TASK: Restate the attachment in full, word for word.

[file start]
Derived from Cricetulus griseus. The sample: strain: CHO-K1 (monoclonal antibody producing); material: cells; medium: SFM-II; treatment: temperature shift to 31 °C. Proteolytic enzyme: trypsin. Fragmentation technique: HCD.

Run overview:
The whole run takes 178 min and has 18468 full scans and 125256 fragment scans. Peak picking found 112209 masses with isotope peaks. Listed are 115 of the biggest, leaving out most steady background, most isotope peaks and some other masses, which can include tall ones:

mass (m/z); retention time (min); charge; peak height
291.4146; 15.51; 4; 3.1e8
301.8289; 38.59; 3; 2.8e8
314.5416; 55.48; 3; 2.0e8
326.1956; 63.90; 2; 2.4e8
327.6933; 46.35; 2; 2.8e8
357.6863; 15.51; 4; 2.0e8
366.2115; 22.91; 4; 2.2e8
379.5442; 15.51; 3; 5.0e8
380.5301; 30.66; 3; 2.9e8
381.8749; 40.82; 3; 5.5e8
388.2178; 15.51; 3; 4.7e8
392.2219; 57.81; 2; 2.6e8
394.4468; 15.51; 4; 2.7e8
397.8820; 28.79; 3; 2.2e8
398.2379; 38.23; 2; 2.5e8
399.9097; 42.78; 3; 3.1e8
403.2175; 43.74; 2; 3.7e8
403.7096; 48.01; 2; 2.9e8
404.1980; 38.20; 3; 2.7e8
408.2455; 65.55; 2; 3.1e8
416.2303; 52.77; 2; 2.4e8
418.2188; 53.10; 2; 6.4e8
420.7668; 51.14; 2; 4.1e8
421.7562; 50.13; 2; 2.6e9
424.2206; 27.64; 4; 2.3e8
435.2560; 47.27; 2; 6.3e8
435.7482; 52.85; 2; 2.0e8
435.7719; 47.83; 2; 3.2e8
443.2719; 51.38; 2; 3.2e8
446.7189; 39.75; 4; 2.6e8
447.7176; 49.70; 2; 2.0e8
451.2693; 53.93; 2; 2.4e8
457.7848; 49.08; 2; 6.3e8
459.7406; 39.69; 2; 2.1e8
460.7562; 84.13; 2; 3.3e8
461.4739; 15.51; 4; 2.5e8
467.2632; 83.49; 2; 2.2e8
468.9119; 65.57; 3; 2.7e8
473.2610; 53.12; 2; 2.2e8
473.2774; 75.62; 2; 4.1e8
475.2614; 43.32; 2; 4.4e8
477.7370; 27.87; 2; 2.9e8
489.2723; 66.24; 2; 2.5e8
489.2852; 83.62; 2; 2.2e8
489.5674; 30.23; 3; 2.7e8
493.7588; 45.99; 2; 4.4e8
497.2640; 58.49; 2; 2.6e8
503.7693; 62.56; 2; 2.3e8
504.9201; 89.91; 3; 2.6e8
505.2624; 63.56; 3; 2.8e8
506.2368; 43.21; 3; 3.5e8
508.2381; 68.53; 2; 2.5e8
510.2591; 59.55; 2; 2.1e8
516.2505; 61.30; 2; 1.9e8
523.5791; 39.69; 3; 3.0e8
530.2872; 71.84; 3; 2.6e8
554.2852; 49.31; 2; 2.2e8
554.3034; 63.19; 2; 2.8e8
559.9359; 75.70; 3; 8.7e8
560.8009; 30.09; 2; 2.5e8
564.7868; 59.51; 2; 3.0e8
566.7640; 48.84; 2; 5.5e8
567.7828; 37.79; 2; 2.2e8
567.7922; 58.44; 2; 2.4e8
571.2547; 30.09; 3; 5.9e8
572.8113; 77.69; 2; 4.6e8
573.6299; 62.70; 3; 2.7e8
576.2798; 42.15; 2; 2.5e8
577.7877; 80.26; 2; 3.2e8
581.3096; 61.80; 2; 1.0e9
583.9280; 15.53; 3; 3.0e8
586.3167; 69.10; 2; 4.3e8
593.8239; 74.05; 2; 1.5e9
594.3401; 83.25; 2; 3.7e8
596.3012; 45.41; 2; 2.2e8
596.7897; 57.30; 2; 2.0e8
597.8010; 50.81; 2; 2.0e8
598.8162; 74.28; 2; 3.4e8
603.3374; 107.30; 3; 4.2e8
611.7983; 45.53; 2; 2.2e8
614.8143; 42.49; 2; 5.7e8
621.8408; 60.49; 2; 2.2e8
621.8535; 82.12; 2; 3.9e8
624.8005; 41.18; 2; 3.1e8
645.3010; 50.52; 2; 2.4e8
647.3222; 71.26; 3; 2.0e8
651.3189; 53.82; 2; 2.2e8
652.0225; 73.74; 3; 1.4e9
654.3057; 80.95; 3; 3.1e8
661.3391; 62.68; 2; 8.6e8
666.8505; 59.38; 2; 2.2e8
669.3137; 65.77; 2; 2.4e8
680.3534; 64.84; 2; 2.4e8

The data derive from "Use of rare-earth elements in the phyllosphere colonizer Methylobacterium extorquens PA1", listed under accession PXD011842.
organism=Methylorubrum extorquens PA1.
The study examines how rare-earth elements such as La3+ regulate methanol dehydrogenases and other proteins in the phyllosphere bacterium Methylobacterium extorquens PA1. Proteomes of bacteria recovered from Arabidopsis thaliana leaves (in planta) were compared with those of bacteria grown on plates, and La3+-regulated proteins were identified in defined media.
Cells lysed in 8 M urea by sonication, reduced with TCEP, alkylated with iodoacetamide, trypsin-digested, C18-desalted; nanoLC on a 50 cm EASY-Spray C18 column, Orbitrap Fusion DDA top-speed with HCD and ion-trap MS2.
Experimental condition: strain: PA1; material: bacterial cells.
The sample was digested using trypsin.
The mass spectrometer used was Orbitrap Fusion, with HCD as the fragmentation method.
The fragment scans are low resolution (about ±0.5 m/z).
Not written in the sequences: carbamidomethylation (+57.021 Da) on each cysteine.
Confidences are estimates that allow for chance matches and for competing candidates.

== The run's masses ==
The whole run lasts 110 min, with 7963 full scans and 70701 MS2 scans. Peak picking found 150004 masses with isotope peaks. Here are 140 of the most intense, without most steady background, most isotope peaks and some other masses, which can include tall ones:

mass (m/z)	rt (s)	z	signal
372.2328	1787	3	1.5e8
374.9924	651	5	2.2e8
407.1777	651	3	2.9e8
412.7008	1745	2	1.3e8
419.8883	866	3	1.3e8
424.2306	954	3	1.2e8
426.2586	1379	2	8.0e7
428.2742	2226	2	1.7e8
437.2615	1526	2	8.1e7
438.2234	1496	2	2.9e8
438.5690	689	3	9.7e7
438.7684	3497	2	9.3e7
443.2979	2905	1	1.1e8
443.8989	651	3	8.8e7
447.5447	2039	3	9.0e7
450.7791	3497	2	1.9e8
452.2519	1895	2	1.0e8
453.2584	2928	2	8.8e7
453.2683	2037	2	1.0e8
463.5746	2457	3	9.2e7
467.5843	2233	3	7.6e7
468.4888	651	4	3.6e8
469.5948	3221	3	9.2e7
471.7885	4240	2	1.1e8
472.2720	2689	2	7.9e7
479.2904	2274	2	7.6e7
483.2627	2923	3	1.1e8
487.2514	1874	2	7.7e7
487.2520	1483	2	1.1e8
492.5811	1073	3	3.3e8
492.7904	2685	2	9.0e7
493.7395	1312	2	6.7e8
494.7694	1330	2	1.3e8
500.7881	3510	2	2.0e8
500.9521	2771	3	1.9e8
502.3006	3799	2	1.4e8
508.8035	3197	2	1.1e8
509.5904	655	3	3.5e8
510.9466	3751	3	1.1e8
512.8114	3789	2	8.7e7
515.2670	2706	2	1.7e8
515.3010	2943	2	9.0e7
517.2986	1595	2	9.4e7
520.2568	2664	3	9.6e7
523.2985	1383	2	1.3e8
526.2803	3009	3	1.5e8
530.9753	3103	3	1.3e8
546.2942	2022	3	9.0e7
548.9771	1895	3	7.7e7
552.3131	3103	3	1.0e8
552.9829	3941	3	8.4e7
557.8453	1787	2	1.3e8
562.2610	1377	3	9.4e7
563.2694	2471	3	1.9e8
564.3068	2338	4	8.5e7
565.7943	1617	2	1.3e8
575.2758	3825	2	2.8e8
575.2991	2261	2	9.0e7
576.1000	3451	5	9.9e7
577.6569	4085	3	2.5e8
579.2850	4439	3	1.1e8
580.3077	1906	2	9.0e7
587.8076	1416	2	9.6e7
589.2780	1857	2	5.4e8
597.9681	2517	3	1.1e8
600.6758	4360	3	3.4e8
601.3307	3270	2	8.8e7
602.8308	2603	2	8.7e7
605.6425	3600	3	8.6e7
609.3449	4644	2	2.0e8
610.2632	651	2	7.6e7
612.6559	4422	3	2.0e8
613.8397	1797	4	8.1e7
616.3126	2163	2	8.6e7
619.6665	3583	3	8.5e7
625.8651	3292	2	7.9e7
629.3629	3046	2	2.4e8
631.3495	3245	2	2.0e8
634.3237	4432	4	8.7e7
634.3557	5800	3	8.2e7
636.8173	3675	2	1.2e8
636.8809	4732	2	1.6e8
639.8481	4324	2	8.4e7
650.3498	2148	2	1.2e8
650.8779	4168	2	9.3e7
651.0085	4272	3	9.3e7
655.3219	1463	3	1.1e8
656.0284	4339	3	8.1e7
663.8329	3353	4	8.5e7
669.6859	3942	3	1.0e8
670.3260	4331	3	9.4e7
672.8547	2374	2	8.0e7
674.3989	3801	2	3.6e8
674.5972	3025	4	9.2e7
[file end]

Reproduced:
Derived from Cricetulus griseus. The sample: strain: CHO-K1 (monoclonal antibody producing); material: cells; medium: SFM-II; treatment: temperature shift to 31 °C. Proteolytic enzyme: trypsin. Fragmentation technique: HCD.

Run overview:
The whole run takes 178 min and has 18468 full scans and 125256 fragment scans. Peak picking found 112209 masses with isotope peaks. Listed are 115 of the biggest, leaving out most steady background, most isotope peaks and some other masses, which can include tall ones:

mass (m/z); retention time (min); charge; peak height
291.4146; 15.51; 4; 3.1e8
301.8289; 38.59; 3; 2.8e8
314.5416; 55.48; 3; 2.0e8
326.1956; 63.90; 2; 2.4e8
327.6933; 46.35; 2; 2.8e8
357.6863; 15.51; 4; 2.0e8
366.2115; 22.91; 4; 2.2e8
379.5442; 15.51; 3; 5.0e8
380.5301; 30.66; 3; 2.9e8
381.8749; 40.82; 3; 5.5e8
388.2178; 15.51; 3; 4.7e8
392.2219; 57.81; 2; 2.6e8
394.4468; 15.51; 4; 2.7e8
397.8820; 28.79; 3; 2.2e8
398.2379; 38.23; 2; 2.5e8
399.9097; 42.78; 3; 3.1e8
403.2175; 43.74; 2; 3.7e8
403.7096; 48.01; 2; 2.9e8
404.1980; 38.20; 3; 2.7e8
408.2455; 65.55; 2; 3.1e8
416.2303; 52.77; 2; 2.4e8
418.2188; 53.10; 2; 6.4e8
420.7668; 51.14; 2; 4.1e8
421.7562; 50.13; 2; 2.6e9
424.2206; 27.64; 4; 2.3e8
435.2560; 47.27; 2; 6.3e8
435.7482; 52.85; 2; 2.0e8
435.7719; 47.83; 2; 3.2e8
443.2719; 51.38; 2; 3.2e8
446.7189; 39.75; 4; 2.6e8
447.7176; 49.70; 2; 2.0e8
451.2693; 53.93; 2; 2.4e8
457.7848; 49.08; 2; 6.3e8
459.7406; 39.69; 2; 2.1e8
460.7562; 84.13; 2; 3.3e8
461.4739; 15.51; 4; 2.5e8
467.2632; 83.49; 2; 2.2e8
468.9119; 65.57; 3; 2.7e8
473.2610; 53.12; 2; 2.2e8
473.2774; 75.62; 2; 4.1e8
475.2614; 43.32; 2; 4.4e8
477.7370; 27.87; 2; 2.9e8
489.2723; 66.24; 2; 2.5e8
489.2852; 83.62; 2; 2.2e8
489.5674; 30.23; 3; 2.7e8
493.7588; 45.99; 2; 4.4e8
497.2640; 58.49; 2; 2.6e8
503.7693; 62.56; 2; 2.3e8
504.9201; 89.91; 3; 2.6e8
505.2624; 63.56; 3; 2.8e8
506.2368; 43.21; 3; 3.5e8
508.2381; 68.53; 2; 2.5e8
510.2591; 59.55; 2; 2.1e8
516.2505; 61.30; 2; 1.9e8
523.5791; 39.69; 3; 3.0e8
530.2872; 71.84; 3; 2.6e8
554.2852; 49.31; 2; 2.2e8
554.3034; 63.19; 2; 2.8e8
559.9359; 75.70; 3; 8.7e8
560.8009; 30.09; 2; 2.5e8
564.7868; 59.51; 2; 3.0e8
566.7640; 48.84; 2; 5.5e8
567.7828; 37.79; 2; 2.2e8
567.7922; 58.44; 2; 2.4e8
571.2547; 30.09; 3; 5.9e8
572.8113; 77.69; 2; 4.6e8
573.6299; 62.70; 3; 2.7e8
576.2798; 42.15; 2; 2.5e8
577.7877; 80.26; 2; 3.2e8
581.3096; 61.80; 2; 1.0e9
583.9280; 15.53; 3; 3.0e8
586.3167; 69.10; 2; 4.3e8
593.8239; 74.05; 2; 1.5e9
594.3401; 83.25; 2; 3.7e8
596.3012; 45.41; 2; 2.2e8
596.7897; 57.30; 2; 2.0e8
597.8010; 50.81; 2; 2.0e8
598.8162; 74.28; 2; 3.4e8
603.3374; 107.30; 3; 4.2e8
611.7983; 45.53; 2; 2.2e8
614.8143; 42.49; 2; 5.7e8
621.8408; 60.49; 2; 2.2e8
621.8535; 82.12; 2; 3.9e8
624.8005; 41.18; 2; 3.1e8
645.3010; 50.52; 2; 2.4e8
647.3222; 71.26; 3; 2.0e8
651.3189; 53.82; 2; 2.2e8
652.0225; 73.74; 3; 1.4e9
654.3057; 80.95; 3; 3.1e8
661.3391; 62.68; 2; 8.6e8
666.8505; 59.38; 2; 2.2e8
669.3137; 65.77; 2; 2.4e8
680.3534; 64.84; 2; 2.4e8

The data derive from "Use of rare-earth elements in the phyllosphere colonizer Methylobacterium extorquens PA1", listed under accession PXD011842.
organism=Methylorubrum extorquens PA1.
The study examines how rare-earth elements such as La3+ regulate methanol dehydrogenases and other proteins in the phyllosphere bacterium Methylobacterium extorquens PA1. Proteomes of bacteria recovered from Arabidopsis thaliana leaves (in planta) were compared with those of bacteria grown on plates, and La3+-regulated proteins were identified in defined media.
Cells lysed in 8 M urea by sonication, reduced with TCEP, alkylated with iodoacetamide, trypsin-digested, C18-desalted; nanoLC on a 50 cm EASY-Spray C18 column, Orbitrap Fusion DDA top-speed with HCD and ion-trap MS2.
Experimental condition: strain: PA1; material: bacterial cells.
The sample was digested using trypsin.
The mass spectrometer used was Orbitrap Fusion, with HCD as the fragmentation method.
The fragment scans are low resolution (about ±0.5 m/z).
Not written in the sequences: carbamidomethylation (+57.021 Da) on each cysteine.
Confidences are estimates that allow for chance matches and for competing candidates.

== The run's masses ==
The whole run lasts 110 min, with 7963 full scans and 70701 MS2 scans. Peak picking found 150004 masses with isotope peaks. Here are 140 of the most intense, without most steady background, most isotope peaks and some other masses, which can include tall ones:

mass (m/z)	rt (s)	z	signal
372.2328	1787	3	1.5e8
374.9924	651	5	2.2e8
407.1777	651	3	2.9e8
412.7008	1745	2	1.3e8
419.8883	866	3	1.3e8
424.2306	954	3	1.2e8
426.2586	1379	2	8.0e7
428.2742	2226	2	1.7e8
437.2615	1526	2	8.1e7
438.2234	1496	2	2.9e8
438.5690	689	3	9.7e7
438.7684	3497	2	9.3e7
443.2979	2905	1	1.1e8
443.8989	651	3	8.8e7
447.5447	2039	3	9.0e7
450.7791	3497	2	1.9e8
452.2519	1895	2	1.0e8
453.2584	2928	2	8.8e7
453.2683	2037	2	1.0e8
463.5746	2457	3	9.2e7
467.5843	2233	3	7.6e7
468.4888	651	4	3.6e8
469.5948	3221	3	9.2e7
471.7885	4240	2	1.1e8
472.2720	2689	2	7.9e7
479.2904	2274	2	7.6e7
483.2627	2923	3	1.1e8
487.2514	1874	2	7.7e7
487.2520	1483	2	1.1e8
492.5811	1073	3	3.3e8
492.7904	2685	2	9.0e7
493.7395	1312	2	6.7e8
494.7694	1330	2	1.3e8
500.7881	3510	2	2.0e8
500.9521	2771	3	1.9e8
502.3006	3799	2	1.4e8
508.8035	3197	2	1.1e8
509.5904	655	3	3.5e8
510.9466	3751	3	1.1e8
512.8114	3789	2	8.7e7
515.2670	2706	2	1.7e8
515.3010	2943	2	9.0e7
517.2986	1595	2	9.4e7
520.2568	2664	3	9.6e7
523.2985	1383	2	1.3e8
526.2803	3009	3	1.5e8
530.9753	3103	3	1.3e8
546.2942	2022	3	9.0e7
548.9771	1895	3	7.7e7
552.3131	3103	3	1.0e8
552.9829	3941	3	8.4e7
557.8453	1787	2	1.3e8
562.2610	1377	3	9.4e7
563.2694	2471	3	1.9e8
564.3068	2338	4	8.5e7
565.7943	1617	2	1.3e8
575.2758	3825	2	2.8e8
575.2991	2261	2	9.0e7
576.1000	3451	5	9.9e7
577.6569	4085	3	2.5e8
579.2850	4439	3	1.1e8
580.3077	1906	2	9.0e7
587.8076	1416	2	9.6e7
589.2780	1857	2	5.4e8
597.9681	2517	3	1.1e8
600.6758	4360	3	3.4e8
601.3307	3270	2	8.8e7
602.8308	2603	2	8.7e7
605.6425	3600	3	8.6e7
609.3449	4644	2	2.0e8
610.2632	651	2	7.6e7
612.6559	4422	3	2.0e8
613.8397	1797	4	8.1e7
616.3126	2163	2	8.6e7
619.6665	3583	3	8.5e7
625.8651	3292	2	7.9e7
629.3629	3046	2	2.4e8
631.3495	3245	2	2.0e8
634.3237	4432	4	8.7e7
634.3557	5800	3	8.2e7
636.8173	3675	2	1.2e8
636.8809	4732	2	1.6e8
639.8481	4324	2	8.4e7
650.3498	2148	2	1.2e8
650.8779	4168	2	9.3e7
651.0085	4272	3	9.3e7
655.3219	1463	3	1.1e8
656.0284	4339	3	8.1e7
663.8329	3353	4	8.5e7
669.6859	3942	3	1.0e8
670.3260	4331	3	9.4e7
672.8547	2374	2	8.0e7
674.3989	3801	2	3.6e8
674.5972	3025	4	9.2e7